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Marawi rehab: Of 6,861 structures in Ground Zero, only 610 with consent for demolition

MARAWI City — Out of 6,861 structures in the 250-hectare, 24-barangay Ground Zero, consent for demolition has been given by owners of only 610 structures (8.9%), raising doubts if debris clearing would be completed by Aug. 30 to allow for the return of residents to repair or rebuild their homes by first week of September.

But Housing Secretary Eduardo del Rosario, Task Force Bangon Marawi (TFBM) chair, assured the Sub-Committee on Marawi Rehabilitation of the House of Representatives’ Committee on Disaster Management during its public hearing here last Wednesday that they would complete two tasks by Aug. 30: clearing of the unexploded ordnance (UXOs) and demolition of buildings that are no longer classified as safe.

Del Rosario gave the same assurance to residents displaced from Ground Zero or Most Affected Area (MAA), during the consultation-dialogue with them on March 18 and 19 at the provincial gym, the same venue for the public hearing.

Marcelino Escalada, Jr., general manager of the National Housing Authority (NHA) also assured the Sub-Committee that they are confident they would meet the TFBM’s deadline. He said the demolition itself takes a “very short” time, at one structure in two hours.

He said they have organized four demolition teams to work 24/7.

But Escalada admitted at the public hearing that “the challenge is really the consent” from the owners.

“We will not proceed without consent and issuance of demolition order by the city government of Marawi,” he said.

Escalada said that with the consultations held on Monday and Tuesday, “if people will understand the purpose of the demolition, a week or two weeks from now, many will be applying for permits.”

Del Rosario assured Ground Zero residents last Tuesday that they would be able to return to their villages to repair or rebuild on the first week of September but as early as the first week of July, residents in the “least affected areas” of the MAA like Barangay Tolali can already return to their village to repair their residential and commercial structures provided they seek permits from City Hall and their structures are still considered safe.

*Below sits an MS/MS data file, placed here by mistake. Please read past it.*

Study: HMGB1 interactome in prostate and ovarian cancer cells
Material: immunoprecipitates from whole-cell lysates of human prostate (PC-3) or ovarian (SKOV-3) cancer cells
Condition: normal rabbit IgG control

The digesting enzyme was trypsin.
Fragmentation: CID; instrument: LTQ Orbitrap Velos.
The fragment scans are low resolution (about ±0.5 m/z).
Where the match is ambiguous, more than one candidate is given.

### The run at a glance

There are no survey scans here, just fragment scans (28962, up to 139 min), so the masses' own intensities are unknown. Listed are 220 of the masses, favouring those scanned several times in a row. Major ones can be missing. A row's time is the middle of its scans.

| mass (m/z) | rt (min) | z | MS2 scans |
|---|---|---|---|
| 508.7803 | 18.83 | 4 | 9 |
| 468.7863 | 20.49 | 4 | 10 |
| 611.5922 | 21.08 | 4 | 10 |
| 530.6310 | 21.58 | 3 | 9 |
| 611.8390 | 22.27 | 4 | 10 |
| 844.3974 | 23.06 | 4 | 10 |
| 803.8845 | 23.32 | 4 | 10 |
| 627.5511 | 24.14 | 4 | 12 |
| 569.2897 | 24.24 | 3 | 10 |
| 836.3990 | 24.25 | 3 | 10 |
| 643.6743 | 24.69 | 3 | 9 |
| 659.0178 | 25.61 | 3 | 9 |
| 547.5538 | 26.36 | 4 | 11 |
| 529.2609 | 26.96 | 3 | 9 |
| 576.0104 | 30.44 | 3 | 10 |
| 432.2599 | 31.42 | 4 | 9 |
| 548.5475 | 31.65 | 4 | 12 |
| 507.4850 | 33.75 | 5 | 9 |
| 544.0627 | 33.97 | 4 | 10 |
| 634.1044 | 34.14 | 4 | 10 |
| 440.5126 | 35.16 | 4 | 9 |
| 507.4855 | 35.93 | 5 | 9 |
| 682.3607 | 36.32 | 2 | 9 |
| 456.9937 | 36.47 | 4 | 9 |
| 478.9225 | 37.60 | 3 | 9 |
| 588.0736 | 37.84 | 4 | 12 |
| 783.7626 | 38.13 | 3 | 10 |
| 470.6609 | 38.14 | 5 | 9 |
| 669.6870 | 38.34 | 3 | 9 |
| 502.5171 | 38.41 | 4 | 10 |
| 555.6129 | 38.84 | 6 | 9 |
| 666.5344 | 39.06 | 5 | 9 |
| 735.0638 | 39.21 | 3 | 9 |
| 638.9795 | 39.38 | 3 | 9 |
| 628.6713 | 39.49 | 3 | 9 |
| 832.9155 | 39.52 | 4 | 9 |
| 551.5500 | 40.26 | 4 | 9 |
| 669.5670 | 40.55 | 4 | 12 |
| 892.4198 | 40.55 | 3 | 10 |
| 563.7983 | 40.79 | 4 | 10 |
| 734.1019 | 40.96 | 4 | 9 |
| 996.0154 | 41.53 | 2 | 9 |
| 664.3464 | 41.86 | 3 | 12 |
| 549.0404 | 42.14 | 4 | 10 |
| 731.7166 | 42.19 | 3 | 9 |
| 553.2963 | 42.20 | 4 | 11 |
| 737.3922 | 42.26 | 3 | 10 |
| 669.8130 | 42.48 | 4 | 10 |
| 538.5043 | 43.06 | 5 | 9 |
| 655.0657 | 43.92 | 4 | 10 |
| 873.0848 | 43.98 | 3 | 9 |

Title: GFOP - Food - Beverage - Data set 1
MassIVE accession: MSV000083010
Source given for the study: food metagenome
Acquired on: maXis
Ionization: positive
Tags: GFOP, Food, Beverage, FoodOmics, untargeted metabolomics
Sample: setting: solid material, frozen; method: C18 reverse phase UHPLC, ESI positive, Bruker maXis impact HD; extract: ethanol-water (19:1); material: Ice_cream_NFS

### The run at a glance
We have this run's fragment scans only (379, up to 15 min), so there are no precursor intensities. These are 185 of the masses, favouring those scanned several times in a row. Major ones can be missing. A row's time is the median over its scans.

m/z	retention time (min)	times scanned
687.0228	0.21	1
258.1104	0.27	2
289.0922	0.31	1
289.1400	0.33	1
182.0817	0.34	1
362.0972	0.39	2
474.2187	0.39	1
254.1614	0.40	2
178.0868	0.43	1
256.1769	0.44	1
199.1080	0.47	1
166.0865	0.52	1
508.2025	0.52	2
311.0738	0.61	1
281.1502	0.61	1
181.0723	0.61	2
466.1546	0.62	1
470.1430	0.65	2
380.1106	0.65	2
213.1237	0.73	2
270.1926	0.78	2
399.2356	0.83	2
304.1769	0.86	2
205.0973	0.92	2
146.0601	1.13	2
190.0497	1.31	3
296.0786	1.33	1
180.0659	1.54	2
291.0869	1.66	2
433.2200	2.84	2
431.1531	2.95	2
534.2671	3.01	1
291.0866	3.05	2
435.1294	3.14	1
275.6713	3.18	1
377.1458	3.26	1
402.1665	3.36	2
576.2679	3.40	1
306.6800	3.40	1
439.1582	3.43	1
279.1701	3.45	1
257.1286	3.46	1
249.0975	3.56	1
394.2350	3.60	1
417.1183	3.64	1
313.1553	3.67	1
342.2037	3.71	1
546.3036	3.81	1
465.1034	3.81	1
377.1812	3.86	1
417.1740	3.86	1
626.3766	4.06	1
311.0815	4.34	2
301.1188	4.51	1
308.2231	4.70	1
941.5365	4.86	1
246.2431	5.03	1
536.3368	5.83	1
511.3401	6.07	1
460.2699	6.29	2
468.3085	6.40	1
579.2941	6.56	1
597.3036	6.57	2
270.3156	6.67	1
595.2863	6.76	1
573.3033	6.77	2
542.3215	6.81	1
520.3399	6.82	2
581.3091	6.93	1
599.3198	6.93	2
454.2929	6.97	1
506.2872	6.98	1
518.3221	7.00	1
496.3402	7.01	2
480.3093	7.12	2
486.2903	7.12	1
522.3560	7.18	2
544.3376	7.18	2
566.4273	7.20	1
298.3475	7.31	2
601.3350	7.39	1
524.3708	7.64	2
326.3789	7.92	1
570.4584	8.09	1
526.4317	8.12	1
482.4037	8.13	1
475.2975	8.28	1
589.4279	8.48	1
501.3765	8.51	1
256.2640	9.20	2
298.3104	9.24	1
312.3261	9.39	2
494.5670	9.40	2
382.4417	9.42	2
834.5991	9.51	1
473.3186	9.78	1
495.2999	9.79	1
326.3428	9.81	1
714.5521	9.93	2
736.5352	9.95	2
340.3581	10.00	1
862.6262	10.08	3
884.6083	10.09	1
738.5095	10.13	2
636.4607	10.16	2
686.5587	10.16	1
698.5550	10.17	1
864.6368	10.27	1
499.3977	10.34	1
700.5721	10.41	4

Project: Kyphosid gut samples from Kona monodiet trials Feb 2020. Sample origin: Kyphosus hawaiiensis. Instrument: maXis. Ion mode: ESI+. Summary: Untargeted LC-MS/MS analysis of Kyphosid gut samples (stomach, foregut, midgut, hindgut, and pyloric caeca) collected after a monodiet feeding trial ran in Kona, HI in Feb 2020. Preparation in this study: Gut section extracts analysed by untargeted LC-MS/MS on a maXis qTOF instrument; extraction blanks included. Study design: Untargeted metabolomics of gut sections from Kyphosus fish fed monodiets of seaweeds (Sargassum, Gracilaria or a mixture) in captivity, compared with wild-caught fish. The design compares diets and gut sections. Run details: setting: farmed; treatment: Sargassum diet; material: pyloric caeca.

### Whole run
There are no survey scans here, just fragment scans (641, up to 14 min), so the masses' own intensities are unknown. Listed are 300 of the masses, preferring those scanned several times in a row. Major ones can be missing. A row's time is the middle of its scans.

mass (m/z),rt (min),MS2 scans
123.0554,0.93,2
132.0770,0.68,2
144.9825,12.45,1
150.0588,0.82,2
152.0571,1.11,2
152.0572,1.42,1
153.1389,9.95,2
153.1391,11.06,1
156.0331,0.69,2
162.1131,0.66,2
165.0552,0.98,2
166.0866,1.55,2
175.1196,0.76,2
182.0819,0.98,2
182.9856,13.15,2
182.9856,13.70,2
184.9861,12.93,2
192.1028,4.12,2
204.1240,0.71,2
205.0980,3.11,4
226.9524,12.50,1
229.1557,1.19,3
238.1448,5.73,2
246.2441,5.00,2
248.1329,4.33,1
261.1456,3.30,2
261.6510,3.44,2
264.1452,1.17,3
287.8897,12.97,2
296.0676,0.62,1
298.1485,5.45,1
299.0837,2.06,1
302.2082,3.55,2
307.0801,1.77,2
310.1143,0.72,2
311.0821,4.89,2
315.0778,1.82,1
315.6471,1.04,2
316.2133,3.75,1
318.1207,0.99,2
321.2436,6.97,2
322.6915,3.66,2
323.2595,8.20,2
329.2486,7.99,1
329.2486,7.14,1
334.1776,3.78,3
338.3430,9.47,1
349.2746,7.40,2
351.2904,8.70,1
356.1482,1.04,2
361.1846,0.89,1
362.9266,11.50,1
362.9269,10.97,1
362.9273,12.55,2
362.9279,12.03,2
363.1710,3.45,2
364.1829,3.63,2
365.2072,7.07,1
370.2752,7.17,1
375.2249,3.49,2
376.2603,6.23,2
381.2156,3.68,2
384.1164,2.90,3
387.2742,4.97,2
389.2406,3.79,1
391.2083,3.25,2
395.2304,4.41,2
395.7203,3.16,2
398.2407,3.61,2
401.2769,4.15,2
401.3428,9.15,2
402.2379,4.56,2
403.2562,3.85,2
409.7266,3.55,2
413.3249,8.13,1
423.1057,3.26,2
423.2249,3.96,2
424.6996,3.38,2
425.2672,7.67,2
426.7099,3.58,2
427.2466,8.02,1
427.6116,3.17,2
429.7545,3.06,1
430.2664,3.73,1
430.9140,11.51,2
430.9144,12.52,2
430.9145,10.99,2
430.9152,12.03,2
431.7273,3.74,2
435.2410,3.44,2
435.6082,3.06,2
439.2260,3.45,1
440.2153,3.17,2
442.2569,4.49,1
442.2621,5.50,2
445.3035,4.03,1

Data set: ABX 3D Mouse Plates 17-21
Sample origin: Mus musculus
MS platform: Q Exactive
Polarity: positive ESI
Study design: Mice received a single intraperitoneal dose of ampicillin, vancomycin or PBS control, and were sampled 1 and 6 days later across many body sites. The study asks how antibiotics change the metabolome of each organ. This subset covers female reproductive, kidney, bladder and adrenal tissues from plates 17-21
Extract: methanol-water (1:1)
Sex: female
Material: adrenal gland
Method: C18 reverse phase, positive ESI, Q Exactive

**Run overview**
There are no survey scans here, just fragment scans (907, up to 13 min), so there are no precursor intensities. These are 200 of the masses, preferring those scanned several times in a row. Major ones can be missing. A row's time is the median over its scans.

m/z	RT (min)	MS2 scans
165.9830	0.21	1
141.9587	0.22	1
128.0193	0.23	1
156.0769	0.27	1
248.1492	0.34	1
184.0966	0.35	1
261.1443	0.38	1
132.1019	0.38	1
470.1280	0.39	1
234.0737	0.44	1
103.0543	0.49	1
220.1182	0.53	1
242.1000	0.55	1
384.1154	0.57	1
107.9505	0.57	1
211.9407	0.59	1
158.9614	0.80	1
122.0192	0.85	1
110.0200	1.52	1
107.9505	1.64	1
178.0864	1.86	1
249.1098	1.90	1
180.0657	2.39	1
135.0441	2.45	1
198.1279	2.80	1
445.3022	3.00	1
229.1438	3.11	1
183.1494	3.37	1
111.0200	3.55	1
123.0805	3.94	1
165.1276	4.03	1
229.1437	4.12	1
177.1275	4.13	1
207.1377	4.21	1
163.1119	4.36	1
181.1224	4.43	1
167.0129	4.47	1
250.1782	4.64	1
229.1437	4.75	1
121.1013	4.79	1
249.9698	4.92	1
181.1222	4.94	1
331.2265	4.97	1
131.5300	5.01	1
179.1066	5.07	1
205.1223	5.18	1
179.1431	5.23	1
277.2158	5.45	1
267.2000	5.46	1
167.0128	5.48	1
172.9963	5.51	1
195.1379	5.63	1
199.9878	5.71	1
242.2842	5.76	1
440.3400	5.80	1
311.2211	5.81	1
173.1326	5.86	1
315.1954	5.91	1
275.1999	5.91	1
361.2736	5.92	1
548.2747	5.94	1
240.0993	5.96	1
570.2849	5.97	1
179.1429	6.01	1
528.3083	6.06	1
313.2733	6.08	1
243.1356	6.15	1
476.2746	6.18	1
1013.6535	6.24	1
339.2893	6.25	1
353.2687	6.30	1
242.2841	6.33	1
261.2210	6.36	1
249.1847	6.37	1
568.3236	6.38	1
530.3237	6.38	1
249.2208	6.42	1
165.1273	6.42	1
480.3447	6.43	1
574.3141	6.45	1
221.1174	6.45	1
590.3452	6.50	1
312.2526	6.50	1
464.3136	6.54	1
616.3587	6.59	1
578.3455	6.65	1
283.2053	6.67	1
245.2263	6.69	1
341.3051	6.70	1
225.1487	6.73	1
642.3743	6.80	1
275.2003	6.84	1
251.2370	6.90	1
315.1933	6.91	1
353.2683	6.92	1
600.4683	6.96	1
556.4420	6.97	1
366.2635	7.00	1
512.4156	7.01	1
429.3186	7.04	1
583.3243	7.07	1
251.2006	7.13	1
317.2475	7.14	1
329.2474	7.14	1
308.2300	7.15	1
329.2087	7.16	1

Titingnan ng city government kung bahay mo ay totoong matibay pa,” del Rosario said, adding that everyone who makes repairs need to get permits from City Hall “para once and for all lahat ng business establishments naka-record na sa city government at magbayad na po kayo ng taxes.”

Lands back to owners

Escalada noted the resident’s hesitance to give their consent, blaming this on the “misconception” that if they demolish the structures, the lots on where they stand would be taken over by government.

“That is not true. We assured them whatever we demolished, land will be reverted to them,” he said.

Del Rosario said if the residents give their consent, the TFBM will give them a document that they are the authorized and legitimate owner of the building and that they have the right to return after the demolition exactly where their house was constructed.

Before demolitions are undertaken, social cartography by the Department of Environment and Natural Resources (DENR) is required, del Rosario explained. He said a total of 8,797 houses and lots have already been already profiled the Land Resource Management in the MAA and that the profiling would be completed “by the end of (this) month.”

“What is important is for us to identify the ownership and right boundaries as stated in the titles. Because we found out (that) most … coordinates of the title and actual location where houses are built are not compatible. In fact, some titles are situated along Lake Lanao,” he said.

He said residents would return to their villages with their land titles indicating the right coordinates.

Lanao Rep. Khalid Dimaporo said he hopes the TFBM will be able to complete the inventory at the end of this month. “Sana by March 30 or April 1, that inventory should be submitted to the Committee secretariat,” Dimaporo said, noting that without it, “when the 18th Congress starts (on June 30), magkaproblema tayo. It will not be a smooth sailing relationship between Congress and Task Force Bangon Marawi.” (mindanews)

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TREND MAKER. Mindanao Gold Star Daily was established in 1989 to set ablaze a new meaning & flame to the local newspaper business. Throughout the years it continued its focus and interest in the rural areas & pioneered the growth of countryside journalism.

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